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Discussion Starter #1 (Edited)
I get the P0411 code after replacing
  • SAP (Secondary air pump)
  • KOMBI Valve
  • Hoses to the KOMBI valve .

:flipper: Note : I paid $125 for diagnosis plus parts& lab. KOMBI Valve and hoses were replaced by the dealer herzog-meier Metro Portland VW Dealer in Beaverton Serving Salem - Herzog-Meier Volkswagen . I am Really disappointed with the service provided by the dealer. The dealer did not diagnose the problem correctly IMHO.

Any ideas from the forum members will be appreciated
 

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16795/P0411/001041 - Ross-Tech Wiki

Here is a VW tech; that goes through all the typical issues/components, that area issue with this code:

https://www.youtube.com/watch?v=08flKdnIBQk

When did the code come back; did you try, a hard reset and see if the code would come back? What scanner; are you using to read the codes?

If they did all that work; I would take it back to them and see what they can do for you, they certainly threw allot of new parts at the problem... .it is possible, they didn't diagnose the problem correctly.

Here are some articles on SAI system and how it works:

http://www.motor.com/magazine/pdfs/092007_04.pdf

http://www.motor.com/magazine/pdfs/082007_04.pdf

Good article; basic how to troubleshoot the problem:

http://www.tomorrowstechnician.com/de-bugging-new-beetle-engine-quirks/

DTC P0411 – Secondary Air Injection System incorrect flow detected: This code comes up almost daily. The typical cause is the failure of the vacuum hose to the check valve (combivalve) on the exhaust manifold. Just like EGR vacuum hoses have cracked and fallen off for years, this hose lives in a harsh environment not meant for rubber hose covered with cloth.

Here’s the diagnostic procedure for the P0411 code.

1. Start the cold engine and listen for the “vacuum cleaner” sound of the secondary air pump. The pump should run for up to 100 seconds during any cold start, and may run even after a warm start or after an extended idle.
2. If the pump runs, isn’t too noisy and shuts off after a couple of minutes, start tracing the hoses from and to the pump, and locate the check valve.
3. Inspect the small hose to the valve. Just touching it at the valve connection will usually verify the failure (the valve may be a little warm!).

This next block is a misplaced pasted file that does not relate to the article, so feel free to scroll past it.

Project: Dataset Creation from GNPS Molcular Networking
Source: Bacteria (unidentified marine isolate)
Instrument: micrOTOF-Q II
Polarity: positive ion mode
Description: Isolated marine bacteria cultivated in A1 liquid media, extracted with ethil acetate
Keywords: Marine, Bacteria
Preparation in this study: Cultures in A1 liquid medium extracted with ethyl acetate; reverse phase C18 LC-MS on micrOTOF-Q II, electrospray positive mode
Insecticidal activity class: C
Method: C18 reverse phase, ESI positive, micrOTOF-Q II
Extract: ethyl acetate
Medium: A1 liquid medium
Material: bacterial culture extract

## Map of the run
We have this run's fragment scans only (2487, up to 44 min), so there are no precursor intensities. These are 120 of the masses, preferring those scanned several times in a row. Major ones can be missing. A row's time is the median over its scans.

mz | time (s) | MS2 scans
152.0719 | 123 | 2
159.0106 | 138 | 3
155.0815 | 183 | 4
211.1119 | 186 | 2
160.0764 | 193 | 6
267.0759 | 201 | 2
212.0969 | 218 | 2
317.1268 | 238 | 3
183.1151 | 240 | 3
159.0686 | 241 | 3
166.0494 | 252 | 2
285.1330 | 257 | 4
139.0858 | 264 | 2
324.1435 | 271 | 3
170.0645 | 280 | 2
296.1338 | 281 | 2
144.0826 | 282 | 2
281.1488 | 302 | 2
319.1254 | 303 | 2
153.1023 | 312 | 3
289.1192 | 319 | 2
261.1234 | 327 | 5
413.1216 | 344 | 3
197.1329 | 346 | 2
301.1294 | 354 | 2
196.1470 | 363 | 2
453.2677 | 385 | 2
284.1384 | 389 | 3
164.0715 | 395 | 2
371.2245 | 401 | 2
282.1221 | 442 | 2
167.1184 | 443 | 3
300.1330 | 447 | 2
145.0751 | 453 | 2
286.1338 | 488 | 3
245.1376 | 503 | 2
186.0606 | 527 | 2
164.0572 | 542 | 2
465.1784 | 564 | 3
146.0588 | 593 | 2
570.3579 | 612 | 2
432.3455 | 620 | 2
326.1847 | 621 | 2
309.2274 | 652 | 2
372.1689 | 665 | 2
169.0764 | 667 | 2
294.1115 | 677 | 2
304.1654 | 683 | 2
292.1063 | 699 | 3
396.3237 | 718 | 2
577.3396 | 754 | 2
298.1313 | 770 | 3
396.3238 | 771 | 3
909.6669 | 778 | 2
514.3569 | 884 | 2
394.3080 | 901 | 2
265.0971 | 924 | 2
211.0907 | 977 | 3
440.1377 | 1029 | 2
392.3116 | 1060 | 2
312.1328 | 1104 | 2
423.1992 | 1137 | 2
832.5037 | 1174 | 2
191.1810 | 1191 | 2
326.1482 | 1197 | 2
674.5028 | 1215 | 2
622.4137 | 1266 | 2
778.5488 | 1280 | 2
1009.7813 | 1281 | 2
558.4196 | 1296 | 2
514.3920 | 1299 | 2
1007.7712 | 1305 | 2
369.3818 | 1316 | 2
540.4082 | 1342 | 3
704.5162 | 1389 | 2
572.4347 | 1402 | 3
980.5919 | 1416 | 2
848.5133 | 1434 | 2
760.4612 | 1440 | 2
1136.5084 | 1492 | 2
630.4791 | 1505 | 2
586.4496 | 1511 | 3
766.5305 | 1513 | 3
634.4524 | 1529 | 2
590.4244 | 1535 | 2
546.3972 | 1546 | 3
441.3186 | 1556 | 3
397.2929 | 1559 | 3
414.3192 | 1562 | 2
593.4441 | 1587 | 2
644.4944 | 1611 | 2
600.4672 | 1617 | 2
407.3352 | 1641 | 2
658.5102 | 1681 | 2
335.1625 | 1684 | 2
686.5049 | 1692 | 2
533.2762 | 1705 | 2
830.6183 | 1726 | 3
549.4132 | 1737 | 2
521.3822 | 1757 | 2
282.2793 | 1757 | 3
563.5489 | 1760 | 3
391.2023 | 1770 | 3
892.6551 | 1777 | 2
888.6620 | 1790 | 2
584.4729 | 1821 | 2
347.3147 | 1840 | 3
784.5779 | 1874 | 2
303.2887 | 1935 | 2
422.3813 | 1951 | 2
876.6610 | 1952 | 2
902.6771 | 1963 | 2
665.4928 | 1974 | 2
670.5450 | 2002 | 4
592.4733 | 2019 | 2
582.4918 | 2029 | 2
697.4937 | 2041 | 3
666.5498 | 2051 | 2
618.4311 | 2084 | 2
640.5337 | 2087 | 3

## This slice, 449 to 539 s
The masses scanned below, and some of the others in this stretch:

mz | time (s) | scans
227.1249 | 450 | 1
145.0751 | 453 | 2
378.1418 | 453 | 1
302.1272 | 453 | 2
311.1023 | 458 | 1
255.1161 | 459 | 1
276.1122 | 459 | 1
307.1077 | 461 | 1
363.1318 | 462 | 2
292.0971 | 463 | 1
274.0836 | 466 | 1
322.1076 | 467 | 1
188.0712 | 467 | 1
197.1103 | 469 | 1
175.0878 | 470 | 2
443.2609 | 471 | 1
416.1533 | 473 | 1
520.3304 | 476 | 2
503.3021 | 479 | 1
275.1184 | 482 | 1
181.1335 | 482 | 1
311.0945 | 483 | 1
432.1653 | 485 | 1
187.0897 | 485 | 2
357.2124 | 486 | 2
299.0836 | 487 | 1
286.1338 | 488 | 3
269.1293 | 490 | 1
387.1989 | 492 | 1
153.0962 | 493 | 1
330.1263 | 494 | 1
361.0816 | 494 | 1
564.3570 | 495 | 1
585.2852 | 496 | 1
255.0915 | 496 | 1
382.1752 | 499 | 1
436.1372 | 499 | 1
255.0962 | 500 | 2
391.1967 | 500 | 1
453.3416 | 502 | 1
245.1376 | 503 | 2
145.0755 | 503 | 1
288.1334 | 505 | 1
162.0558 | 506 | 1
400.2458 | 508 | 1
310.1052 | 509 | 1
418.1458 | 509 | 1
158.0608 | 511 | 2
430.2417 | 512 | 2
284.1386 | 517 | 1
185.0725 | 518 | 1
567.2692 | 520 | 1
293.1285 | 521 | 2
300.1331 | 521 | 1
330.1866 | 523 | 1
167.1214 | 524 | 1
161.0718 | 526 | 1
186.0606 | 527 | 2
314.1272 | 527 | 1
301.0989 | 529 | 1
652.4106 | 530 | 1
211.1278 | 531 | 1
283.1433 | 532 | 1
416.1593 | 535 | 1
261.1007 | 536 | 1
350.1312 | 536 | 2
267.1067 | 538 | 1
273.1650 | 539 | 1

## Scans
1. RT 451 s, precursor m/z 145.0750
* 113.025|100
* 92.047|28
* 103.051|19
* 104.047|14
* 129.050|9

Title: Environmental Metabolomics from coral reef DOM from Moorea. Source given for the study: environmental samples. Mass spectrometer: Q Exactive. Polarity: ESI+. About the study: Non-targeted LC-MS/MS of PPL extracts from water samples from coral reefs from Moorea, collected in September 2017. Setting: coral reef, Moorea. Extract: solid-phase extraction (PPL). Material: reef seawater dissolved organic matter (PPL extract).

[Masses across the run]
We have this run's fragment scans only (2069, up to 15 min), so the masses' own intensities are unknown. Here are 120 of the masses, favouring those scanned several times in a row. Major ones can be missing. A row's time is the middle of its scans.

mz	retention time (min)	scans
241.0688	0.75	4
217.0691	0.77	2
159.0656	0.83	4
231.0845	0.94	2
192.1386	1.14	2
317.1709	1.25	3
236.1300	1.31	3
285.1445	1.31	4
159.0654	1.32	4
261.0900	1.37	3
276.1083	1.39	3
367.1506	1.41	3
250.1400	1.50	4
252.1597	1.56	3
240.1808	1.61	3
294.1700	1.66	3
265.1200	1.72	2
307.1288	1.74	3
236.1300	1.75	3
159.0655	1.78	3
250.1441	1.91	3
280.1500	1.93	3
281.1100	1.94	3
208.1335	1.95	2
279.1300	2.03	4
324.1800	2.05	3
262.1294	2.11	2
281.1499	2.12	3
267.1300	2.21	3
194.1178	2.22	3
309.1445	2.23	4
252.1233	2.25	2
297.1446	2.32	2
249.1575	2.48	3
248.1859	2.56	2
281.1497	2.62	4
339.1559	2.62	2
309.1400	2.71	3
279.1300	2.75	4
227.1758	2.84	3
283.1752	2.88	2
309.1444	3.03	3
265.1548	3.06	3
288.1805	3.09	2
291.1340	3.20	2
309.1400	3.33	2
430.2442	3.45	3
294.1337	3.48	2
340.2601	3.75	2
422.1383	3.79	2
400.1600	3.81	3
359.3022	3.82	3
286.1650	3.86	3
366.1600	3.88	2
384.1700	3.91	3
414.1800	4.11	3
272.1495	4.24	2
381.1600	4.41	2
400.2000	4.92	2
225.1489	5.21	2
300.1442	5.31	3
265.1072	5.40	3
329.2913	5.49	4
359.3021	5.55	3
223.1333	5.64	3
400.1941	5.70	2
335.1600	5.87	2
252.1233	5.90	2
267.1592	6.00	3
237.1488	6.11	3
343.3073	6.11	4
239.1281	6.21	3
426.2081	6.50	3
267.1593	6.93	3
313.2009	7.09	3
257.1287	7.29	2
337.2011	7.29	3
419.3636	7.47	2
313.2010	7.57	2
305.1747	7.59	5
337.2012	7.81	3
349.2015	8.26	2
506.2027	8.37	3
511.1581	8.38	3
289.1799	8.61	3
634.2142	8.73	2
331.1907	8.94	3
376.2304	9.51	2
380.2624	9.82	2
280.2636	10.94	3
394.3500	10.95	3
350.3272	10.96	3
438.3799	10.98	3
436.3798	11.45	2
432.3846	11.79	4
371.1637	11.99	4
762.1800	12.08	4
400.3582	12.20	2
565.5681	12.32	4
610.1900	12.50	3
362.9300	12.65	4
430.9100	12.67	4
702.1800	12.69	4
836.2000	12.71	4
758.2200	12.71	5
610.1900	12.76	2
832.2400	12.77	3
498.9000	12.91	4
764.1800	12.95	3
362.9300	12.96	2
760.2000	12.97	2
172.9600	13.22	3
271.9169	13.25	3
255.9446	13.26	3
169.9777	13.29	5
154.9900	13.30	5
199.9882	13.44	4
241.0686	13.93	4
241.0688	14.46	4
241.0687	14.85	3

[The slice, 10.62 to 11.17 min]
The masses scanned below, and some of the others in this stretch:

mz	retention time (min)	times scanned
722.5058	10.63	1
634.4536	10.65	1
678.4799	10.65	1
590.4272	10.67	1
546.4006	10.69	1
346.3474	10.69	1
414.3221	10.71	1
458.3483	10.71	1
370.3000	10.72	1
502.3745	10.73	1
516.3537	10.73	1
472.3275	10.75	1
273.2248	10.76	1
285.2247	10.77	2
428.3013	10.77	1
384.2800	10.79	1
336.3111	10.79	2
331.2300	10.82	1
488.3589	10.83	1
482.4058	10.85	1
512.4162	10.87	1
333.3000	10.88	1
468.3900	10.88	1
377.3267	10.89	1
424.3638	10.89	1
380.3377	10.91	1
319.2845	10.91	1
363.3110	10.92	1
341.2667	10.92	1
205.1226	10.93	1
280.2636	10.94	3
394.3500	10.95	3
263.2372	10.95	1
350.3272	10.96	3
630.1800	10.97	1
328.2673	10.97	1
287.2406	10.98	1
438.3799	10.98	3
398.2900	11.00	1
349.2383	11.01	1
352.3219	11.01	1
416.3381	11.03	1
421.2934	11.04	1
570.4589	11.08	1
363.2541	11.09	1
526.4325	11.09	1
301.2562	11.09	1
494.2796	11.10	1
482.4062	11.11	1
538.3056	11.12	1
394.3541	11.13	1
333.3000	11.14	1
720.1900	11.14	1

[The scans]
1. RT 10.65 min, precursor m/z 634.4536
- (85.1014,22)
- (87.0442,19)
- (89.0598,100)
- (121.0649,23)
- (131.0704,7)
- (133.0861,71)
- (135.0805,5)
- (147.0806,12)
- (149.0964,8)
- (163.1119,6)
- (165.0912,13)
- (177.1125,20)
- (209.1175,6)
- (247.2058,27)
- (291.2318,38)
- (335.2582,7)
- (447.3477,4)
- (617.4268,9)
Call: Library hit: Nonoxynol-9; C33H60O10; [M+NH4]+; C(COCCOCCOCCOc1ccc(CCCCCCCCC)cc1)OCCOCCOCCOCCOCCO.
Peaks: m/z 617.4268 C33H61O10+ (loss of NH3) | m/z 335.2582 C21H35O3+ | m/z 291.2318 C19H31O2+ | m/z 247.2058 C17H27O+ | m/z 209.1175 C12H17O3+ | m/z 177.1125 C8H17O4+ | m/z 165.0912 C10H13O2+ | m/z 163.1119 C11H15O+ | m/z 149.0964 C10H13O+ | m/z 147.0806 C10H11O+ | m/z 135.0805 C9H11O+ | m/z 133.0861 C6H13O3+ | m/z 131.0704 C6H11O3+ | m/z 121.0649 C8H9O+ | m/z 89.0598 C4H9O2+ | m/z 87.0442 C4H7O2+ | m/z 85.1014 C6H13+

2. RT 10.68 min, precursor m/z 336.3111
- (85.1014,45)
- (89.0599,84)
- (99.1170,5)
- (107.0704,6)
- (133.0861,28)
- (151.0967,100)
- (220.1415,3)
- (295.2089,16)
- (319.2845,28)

4. If the hose has failed, replace it, preferably with a silicone hose of the correct size to prevent leakage and repeat failure.
5. With your scanner set to activations, run the pump relay, pump and control valve tests. Use a vacuum pump to make sure the check valve is not damaged (stuck open or closed).
6. If the pump is excessively noisy (experience is the best determining factor; they all make some noise), inspect the inlet hose for any signs of water entry. This is especially troublesome on models that have the pump mounted low in the engine compartment and draw air from the air cleaner. Like a vacuum cleaner, water getting into the pump will kill it in short order. The pump can also be damaged by exhaust getting past a stuck check valve. Always determine the cause of the pump failure before replacement, so the new pump isn’t immediately damaged.
 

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x2

x2, the vacuum hose to the cambi valve is probably cracked or leaking that would be a good start. You can also use a hand vacuum pump and cycle the valve to make sure it's opening all the way or supply 12 vdc to the solenoid to see if it's opening the vacuum valve.
 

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If you had the car to the stealership, they 'figured' out what the code meant and did the repairs...and the code came back in short order?

They should warranty their work. The parts replaced are probably common items that fail and trip the codes and solve the issue maybe 90% of the time. You have the 10% that it does not solve the issue, so the dealership should at the least re-do the diagnostics part for free.

S-
 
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